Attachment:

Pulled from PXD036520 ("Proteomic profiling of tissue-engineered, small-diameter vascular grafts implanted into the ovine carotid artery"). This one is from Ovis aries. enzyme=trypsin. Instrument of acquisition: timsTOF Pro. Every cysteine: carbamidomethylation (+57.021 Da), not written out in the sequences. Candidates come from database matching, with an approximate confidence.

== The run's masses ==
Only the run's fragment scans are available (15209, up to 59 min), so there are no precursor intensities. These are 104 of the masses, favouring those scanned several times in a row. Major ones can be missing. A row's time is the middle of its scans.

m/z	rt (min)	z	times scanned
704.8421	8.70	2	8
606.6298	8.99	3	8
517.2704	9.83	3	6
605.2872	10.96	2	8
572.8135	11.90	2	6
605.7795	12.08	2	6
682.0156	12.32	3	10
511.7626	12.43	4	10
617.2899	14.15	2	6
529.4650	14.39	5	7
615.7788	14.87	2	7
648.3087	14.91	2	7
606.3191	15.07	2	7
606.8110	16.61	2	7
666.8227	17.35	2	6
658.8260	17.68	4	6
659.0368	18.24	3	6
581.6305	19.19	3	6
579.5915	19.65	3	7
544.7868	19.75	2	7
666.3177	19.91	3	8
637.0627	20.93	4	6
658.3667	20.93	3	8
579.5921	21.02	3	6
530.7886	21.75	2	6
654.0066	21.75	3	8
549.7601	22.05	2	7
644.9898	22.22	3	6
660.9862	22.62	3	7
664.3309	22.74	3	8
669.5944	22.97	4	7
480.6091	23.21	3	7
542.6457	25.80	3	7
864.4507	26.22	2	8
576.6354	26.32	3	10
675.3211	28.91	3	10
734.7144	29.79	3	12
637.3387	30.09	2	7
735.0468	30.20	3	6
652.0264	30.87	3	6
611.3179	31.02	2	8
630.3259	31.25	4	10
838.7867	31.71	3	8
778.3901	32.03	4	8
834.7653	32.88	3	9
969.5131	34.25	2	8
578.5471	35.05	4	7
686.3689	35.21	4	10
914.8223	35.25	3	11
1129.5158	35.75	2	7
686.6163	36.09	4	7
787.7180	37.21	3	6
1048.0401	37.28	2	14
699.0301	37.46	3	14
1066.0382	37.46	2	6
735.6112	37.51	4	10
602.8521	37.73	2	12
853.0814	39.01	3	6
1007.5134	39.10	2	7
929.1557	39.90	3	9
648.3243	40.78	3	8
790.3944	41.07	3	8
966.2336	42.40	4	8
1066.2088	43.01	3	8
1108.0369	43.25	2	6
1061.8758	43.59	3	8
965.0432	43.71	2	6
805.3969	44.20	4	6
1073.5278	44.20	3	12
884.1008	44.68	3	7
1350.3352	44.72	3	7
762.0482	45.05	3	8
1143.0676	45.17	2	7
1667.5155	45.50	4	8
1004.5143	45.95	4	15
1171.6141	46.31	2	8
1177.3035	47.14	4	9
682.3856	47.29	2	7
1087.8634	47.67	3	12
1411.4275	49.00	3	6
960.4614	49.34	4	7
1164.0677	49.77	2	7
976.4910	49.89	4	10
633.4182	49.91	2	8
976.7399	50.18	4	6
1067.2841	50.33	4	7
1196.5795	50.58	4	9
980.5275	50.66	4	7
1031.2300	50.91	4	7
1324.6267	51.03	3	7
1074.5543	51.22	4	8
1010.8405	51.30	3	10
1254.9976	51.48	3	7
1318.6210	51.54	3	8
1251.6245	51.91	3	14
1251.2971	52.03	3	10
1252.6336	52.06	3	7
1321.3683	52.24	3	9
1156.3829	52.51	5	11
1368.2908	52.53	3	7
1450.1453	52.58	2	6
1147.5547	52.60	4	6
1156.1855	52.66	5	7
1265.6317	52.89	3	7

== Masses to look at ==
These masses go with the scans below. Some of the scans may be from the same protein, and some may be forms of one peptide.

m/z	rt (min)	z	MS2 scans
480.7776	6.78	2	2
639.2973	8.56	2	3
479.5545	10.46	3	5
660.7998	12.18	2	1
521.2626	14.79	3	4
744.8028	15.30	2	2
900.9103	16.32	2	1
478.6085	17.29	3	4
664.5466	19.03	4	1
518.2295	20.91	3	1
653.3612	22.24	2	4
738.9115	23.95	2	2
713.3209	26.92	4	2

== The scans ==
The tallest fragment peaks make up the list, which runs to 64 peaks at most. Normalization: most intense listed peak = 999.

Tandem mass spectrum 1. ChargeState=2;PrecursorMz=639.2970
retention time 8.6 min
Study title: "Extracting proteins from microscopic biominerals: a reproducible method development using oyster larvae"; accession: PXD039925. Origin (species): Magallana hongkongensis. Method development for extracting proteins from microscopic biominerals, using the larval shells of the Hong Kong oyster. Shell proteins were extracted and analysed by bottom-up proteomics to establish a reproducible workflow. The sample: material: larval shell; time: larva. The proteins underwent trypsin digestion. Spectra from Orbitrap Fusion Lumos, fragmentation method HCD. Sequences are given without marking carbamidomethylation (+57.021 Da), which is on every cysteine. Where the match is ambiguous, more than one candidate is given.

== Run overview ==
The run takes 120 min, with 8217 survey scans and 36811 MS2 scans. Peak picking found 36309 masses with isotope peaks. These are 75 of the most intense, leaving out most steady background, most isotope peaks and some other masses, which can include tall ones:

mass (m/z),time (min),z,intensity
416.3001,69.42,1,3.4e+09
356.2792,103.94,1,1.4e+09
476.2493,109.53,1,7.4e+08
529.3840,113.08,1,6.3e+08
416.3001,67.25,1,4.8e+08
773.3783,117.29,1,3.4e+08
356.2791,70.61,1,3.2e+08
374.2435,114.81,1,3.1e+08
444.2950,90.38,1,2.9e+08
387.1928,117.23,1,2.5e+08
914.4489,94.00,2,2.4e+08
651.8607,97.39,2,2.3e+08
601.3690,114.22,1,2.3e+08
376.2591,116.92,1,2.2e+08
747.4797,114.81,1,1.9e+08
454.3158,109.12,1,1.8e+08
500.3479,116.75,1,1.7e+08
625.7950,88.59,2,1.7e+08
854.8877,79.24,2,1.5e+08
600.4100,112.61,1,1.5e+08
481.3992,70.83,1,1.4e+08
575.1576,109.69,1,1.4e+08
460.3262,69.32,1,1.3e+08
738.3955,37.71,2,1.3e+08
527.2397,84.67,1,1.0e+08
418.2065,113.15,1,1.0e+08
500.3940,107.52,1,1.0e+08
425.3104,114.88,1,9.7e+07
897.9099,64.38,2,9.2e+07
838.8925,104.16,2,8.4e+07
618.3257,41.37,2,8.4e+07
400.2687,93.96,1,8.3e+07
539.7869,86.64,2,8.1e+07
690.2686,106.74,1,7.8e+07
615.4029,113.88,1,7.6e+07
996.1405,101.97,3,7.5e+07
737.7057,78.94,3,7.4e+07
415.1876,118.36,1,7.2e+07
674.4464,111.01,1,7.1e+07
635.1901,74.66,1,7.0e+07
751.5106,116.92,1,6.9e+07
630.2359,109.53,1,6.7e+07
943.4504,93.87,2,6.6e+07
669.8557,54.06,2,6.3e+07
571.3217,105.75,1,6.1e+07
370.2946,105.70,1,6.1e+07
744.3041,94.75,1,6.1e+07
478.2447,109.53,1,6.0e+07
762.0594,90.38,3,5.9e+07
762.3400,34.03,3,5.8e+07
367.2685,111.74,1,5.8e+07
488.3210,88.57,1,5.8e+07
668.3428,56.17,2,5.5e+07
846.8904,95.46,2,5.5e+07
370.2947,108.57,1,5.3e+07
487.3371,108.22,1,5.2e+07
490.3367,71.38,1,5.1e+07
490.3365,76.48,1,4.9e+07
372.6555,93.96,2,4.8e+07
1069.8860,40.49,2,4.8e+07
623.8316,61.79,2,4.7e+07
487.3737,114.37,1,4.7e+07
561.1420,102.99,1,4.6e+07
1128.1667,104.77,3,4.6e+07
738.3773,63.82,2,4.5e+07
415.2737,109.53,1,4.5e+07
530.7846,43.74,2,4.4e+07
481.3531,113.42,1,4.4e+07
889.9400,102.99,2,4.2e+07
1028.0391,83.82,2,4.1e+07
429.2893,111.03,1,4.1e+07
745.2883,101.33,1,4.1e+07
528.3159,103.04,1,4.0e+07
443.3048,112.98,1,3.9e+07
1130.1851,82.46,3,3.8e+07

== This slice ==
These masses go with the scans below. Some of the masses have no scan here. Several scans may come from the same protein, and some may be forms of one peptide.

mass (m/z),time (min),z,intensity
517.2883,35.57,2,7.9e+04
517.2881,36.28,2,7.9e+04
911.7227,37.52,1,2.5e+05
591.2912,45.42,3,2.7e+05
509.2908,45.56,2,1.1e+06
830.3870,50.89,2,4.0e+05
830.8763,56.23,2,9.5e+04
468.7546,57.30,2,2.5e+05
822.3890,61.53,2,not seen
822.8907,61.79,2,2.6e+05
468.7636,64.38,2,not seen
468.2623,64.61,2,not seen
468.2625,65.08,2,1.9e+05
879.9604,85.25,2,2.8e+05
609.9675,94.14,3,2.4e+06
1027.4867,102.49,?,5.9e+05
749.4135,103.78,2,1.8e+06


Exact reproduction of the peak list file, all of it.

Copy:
Pulled from PXD036520 ("Proteomic profiling of tissue-engineered, small-diameter vascular grafts implanted into the ovine carotid artery"). This one is from Ovis aries. enzyme=trypsin. Instrument of acquisition: timsTOF Pro. Every cysteine: carbamidomethylation (+57.021 Da), not written out in the sequences. Candidates come from database matching, with an approximate confidence.

== The run's masses ==
Only the run's fragment scans are available (15209, up to 59 min), so there are no precursor intensities. These are 104 of the masses, favouring those scanned several times in a row. Major ones can be missing. A row's time is the middle of its scans.

m/z	rt (min)	z	times scanned
704.8421	8.70	2	8
606.6298	8.99	3	8
517.2704	9.83	3	6
605.2872	10.96	2	8
572.8135	11.90	2	6
605.7795	12.08	2	6
682.0156	12.32	3	10
511.7626	12.43	4	10
617.2899	14.15	2	6
529.4650	14.39	5	7
615.7788	14.87	2	7
648.3087	14.91	2	7
606.3191	15.07	2	7
606.8110	16.61	2	7
666.8227	17.35	2	6
658.8260	17.68	4	6
659.0368	18.24	3	6
581.6305	19.19	3	6
579.5915	19.65	3	7
544.7868	19.75	2	7
666.3177	19.91	3	8
637.0627	20.93	4	6
658.3667	20.93	3	8
579.5921	21.02	3	6
530.7886	21.75	2	6
654.0066	21.75	3	8
549.7601	22.05	2	7
644.9898	22.22	3	6
660.9862	22.62	3	7
664.3309	22.74	3	8
669.5944	22.97	4	7
480.6091	23.21	3	7
542.6457	25.80	3	7
864.4507	26.22	2	8
576.6354	26.32	3	10
675.3211	28.91	3	10
734.7144	29.79	3	12
637.3387	30.09	2	7
735.0468	30.20	3	6
652.0264	30.87	3	6
611.3179	31.02	2	8
630.3259	31.25	4	10
838.7867	31.71	3	8
778.3901	32.03	4	8
834.7653	32.88	3	9
969.5131	34.25	2	8
578.5471	35.05	4	7
686.3689	35.21	4	10
914.8223	35.25	3	11
1129.5158	35.75	2	7
686.6163	36.09	4	7
787.7180	37.21	3	6
1048.0401	37.28	2	14
699.0301	37.46	3	14
1066.0382	37.46	2	6
735.6112	37.51	4	10
602.8521	37.73	2	12
853.0814	39.01	3	6
1007.5134	39.10	2	7
929.1557	39.90	3	9
648.3243	40.78	3	8
790.3944	41.07	3	8
966.2336	42.40	4	8
1066.2088	43.01	3	8
1108.0369	43.25	2	6
1061.8758	43.59	3	8
965.0432	43.71	2	6
805.3969	44.20	4	6
1073.5278	44.20	3	12
884.1008	44.68	3	7
1350.3352	44.72	3	7
762.0482	45.05	3	8
1143.0676	45.17	2	7
1667.5155	45.50	4	8
1004.5143	45.95	4	15
1171.6141	46.31	2	8
1177.3035	47.14	4	9
682.3856	47.29	2	7
1087.8634	47.67	3	12
1411.4275	49.00	3	6
960.4614	49.34	4	7
1164.0677	49.77	2	7
976.4910	49.89	4	10
633.4182	49.91	2	8
976.7399	50.18	4	6
1067.2841	50.33	4	7
1196.5795	50.58	4	9
980.5275	50.66	4	7
1031.2300	50.91	4	7
1324.6267	51.03	3	7
1074.5543	51.22	4	8
1010.8405	51.30	3	10
1254.9976	51.48	3	7
1318.6210	51.54	3	8
1251.6245	51.91	3	14
1251.2971	52.03	3	10
1252.6336	52.06	3	7
1321.3683	52.24	3	9
1156.3829	52.51	5	11
1368.2908	52.53	3	7
1450.1453	52.58	2	6
1147.5547	52.60	4	6
1156.1855	52.66	5	7
1265.6317	52.89	3	7

== Masses to look at ==
These masses go with the scans below. Some of the scans may be from the same protein, and some may be forms of one peptide.

m/z	rt (min)	z	MS2 scans
480.7776	6.78	2	2
639.2973	8.56	2	3
479.5545	10.46	3	5
660.7998	12.18	2	1
521.2626	14.79	3	4
744.8028	15.30	2	2
900.9103	16.32	2	1
478.6085	17.29	3	4
664.5466	19.03	4	1
518.2295	20.91	3	1
653.3612	22.24	2	4
738.9115	23.95	2	2
713.3209	26.92	4	2

== The scans ==
The tallest fragment peaks make up the list, which runs to 64 peaks at most. Normalization: most intense listed peak = 999.

Tandem mass spectrum 1. ChargeState=2;PrecursorMz=639.2970
retention time 8.6 min
Study title: "Extracting proteins from microscopic biominerals: a reproducible method development using oyster larvae"; accession: PXD039925. Origin (species): Magallana hongkongensis. Method development for extracting proteins from microscopic biominerals, using the larval shells of the Hong Kong oyster. Shell proteins were extracted and analysed by bottom-up proteomics to establish a reproducible workflow. The sample: material: larval shell; time: larva. The proteins underwent trypsin digestion. Spectra from Orbitrap Fusion Lumos, fragmentation method HCD. Sequences are given without marking carbamidomethylation (+57.021 Da), which is on every cysteine. Where the match is ambiguous, more than one candidate is given.

== Run overview ==
The run takes 120 min, with 8217 survey scans and 36811 MS2 scans. Peak picking found 36309 masses with isotope peaks. These are 75 of the most intense, leaving out most steady background, most isotope peaks and some other masses, which can include tall ones:

mass (m/z),time (min),z,intensity
416.3001,69.42,1,3.4e+09
356.2792,103.94,1,1.4e+09
476.2493,109.53,1,7.4e+08
529.3840,113.08,1,6.3e+08
416.3001,67.25,1,4.8e+08
773.3783,117.29,1,3.4e+08
356.2791,70.61,1,3.2e+08
374.2435,114.81,1,3.1e+08
444.2950,90.38,1,2.9e+08
387.1928,117.23,1,2.5e+08
914.4489,94.00,2,2.4e+08
651.8607,97.39,2,2.3e+08
601.3690,114.22,1,2.3e+08
376.2591,116.92,1,2.2e+08
747.4797,114.81,1,1.9e+08
454.3158,109.12,1,1.8e+08
500.3479,116.75,1,1.7e+08
625.7950,88.59,2,1.7e+08
854.8877,79.24,2,1.5e+08
600.4100,112.61,1,1.5e+08
481.3992,70.83,1,1.4e+08
575.1576,109.69,1,1.4e+08
460.3262,69.32,1,1.3e+08
738.3955,37.71,2,1.3e+08
527.2397,84.67,1,1.0e+08
418.2065,113.15,1,1.0e+08
500.3940,107.52,1,1.0e+08
425.3104,114.88,1,9.7e+07
897.9099,64.38,2,9.2e+07
838.8925,104.16,2,8.4e+07
618.3257,41.37,2,8.4e+07
400.2687,93.96,1,8.3e+07
539.7869,86.64,2,8.1e+07
690.2686,106.74,1,7.8e+07
615.4029,113.88,1,7.6e+07
996.1405,101.97,3,7.5e+07
737.7057,78.94,3,7.4e+07
415.1876,118.36,1,7.2e+07
674.4464,111.01,1,7.1e+07
635.1901,74.66,1,7.0e+07
751.5106,116.92,1,6.9e+07
630.2359,109.53,1,6.7e+07
943.4504,93.87,2,6.6e+07
669.8557,54.06,2,6.3e+07
571.3217,105.75,1,6.1e+07
370.2946,105.70,1,6.1e+07
744.3041,94.75,1,6.1e+07
478.2447,109.53,1,6.0e+07
762.0594,90.38,3,5.9e+07
762.3400,34.03,3,5.8e+07
367.2685,111.74,1,5.8e+07
488.3210,88.57,1,5.8e+07
668.3428,56.17,2,5.5e+07
846.8904,95.46,2,5.5e+07
370.2947,108.57,1,5.3e+07
487.3371,108.22,1,5.2e+07
490.3367,71.38,1,5.1e+07
490.3365,76.48,1,4.9e+07
372.6555,93.96,2,4.8e+07
1069.8860,40.49,2,4.8e+07
623.8316,61.79,2,4.7e+07
487.3737,114.37,1,4.7e+07
561.1420,102.99,1,4.6e+07
1128.1667,104.77,3,4.6e+07
738.3773,63.82,2,4.5e+07
415.2737,109.53,1,4.5e+07
530.7846,43.74,2,4.4e+07
481.3531,113.42,1,4.4e+07
889.9400,102.99,2,4.2e+07
1028.0391,83.82,2,4.1e+07
429.2893,111.03,1,4.1e+07
745.2883,101.33,1,4.1e+07
528.3159,103.04,1,4.0e+07
443.3048,112.98,1,3.9e+07
1130.1851,82.46,3,3.8e+07

== This slice ==
These masses go with the scans below. Some of the masses have no scan here. Several scans may come from the same protein, and some may be forms of one peptide.

mass (m/z),time (min),z,intensity
517.2883,35.57,2,7.9e+04
517.2881,36.28,2,7.9e+04
911.7227,37.52,1,2.5e+05
591.2912,45.42,3,2.7e+05
509.2908,45.56,2,1.1e+06
830.3870,50.89,2,4.0e+05
830.8763,56.23,2,9.5e+04
468.7546,57.30,2,2.5e+05
822.3890,61.53,2,not seen
822.8907,61.79,2,2.6e+05
468.7636,64.38,2,not seen
468.2623,64.61,2,not seen
468.2625,65.08,2,1.9e+05
879.9604,85.25,2,2.8e+05
609.9675,94.14,3,2.4e+06
1027.4867,102.49,?,5.9e+05
749.4135,103.78,2,1.8e+06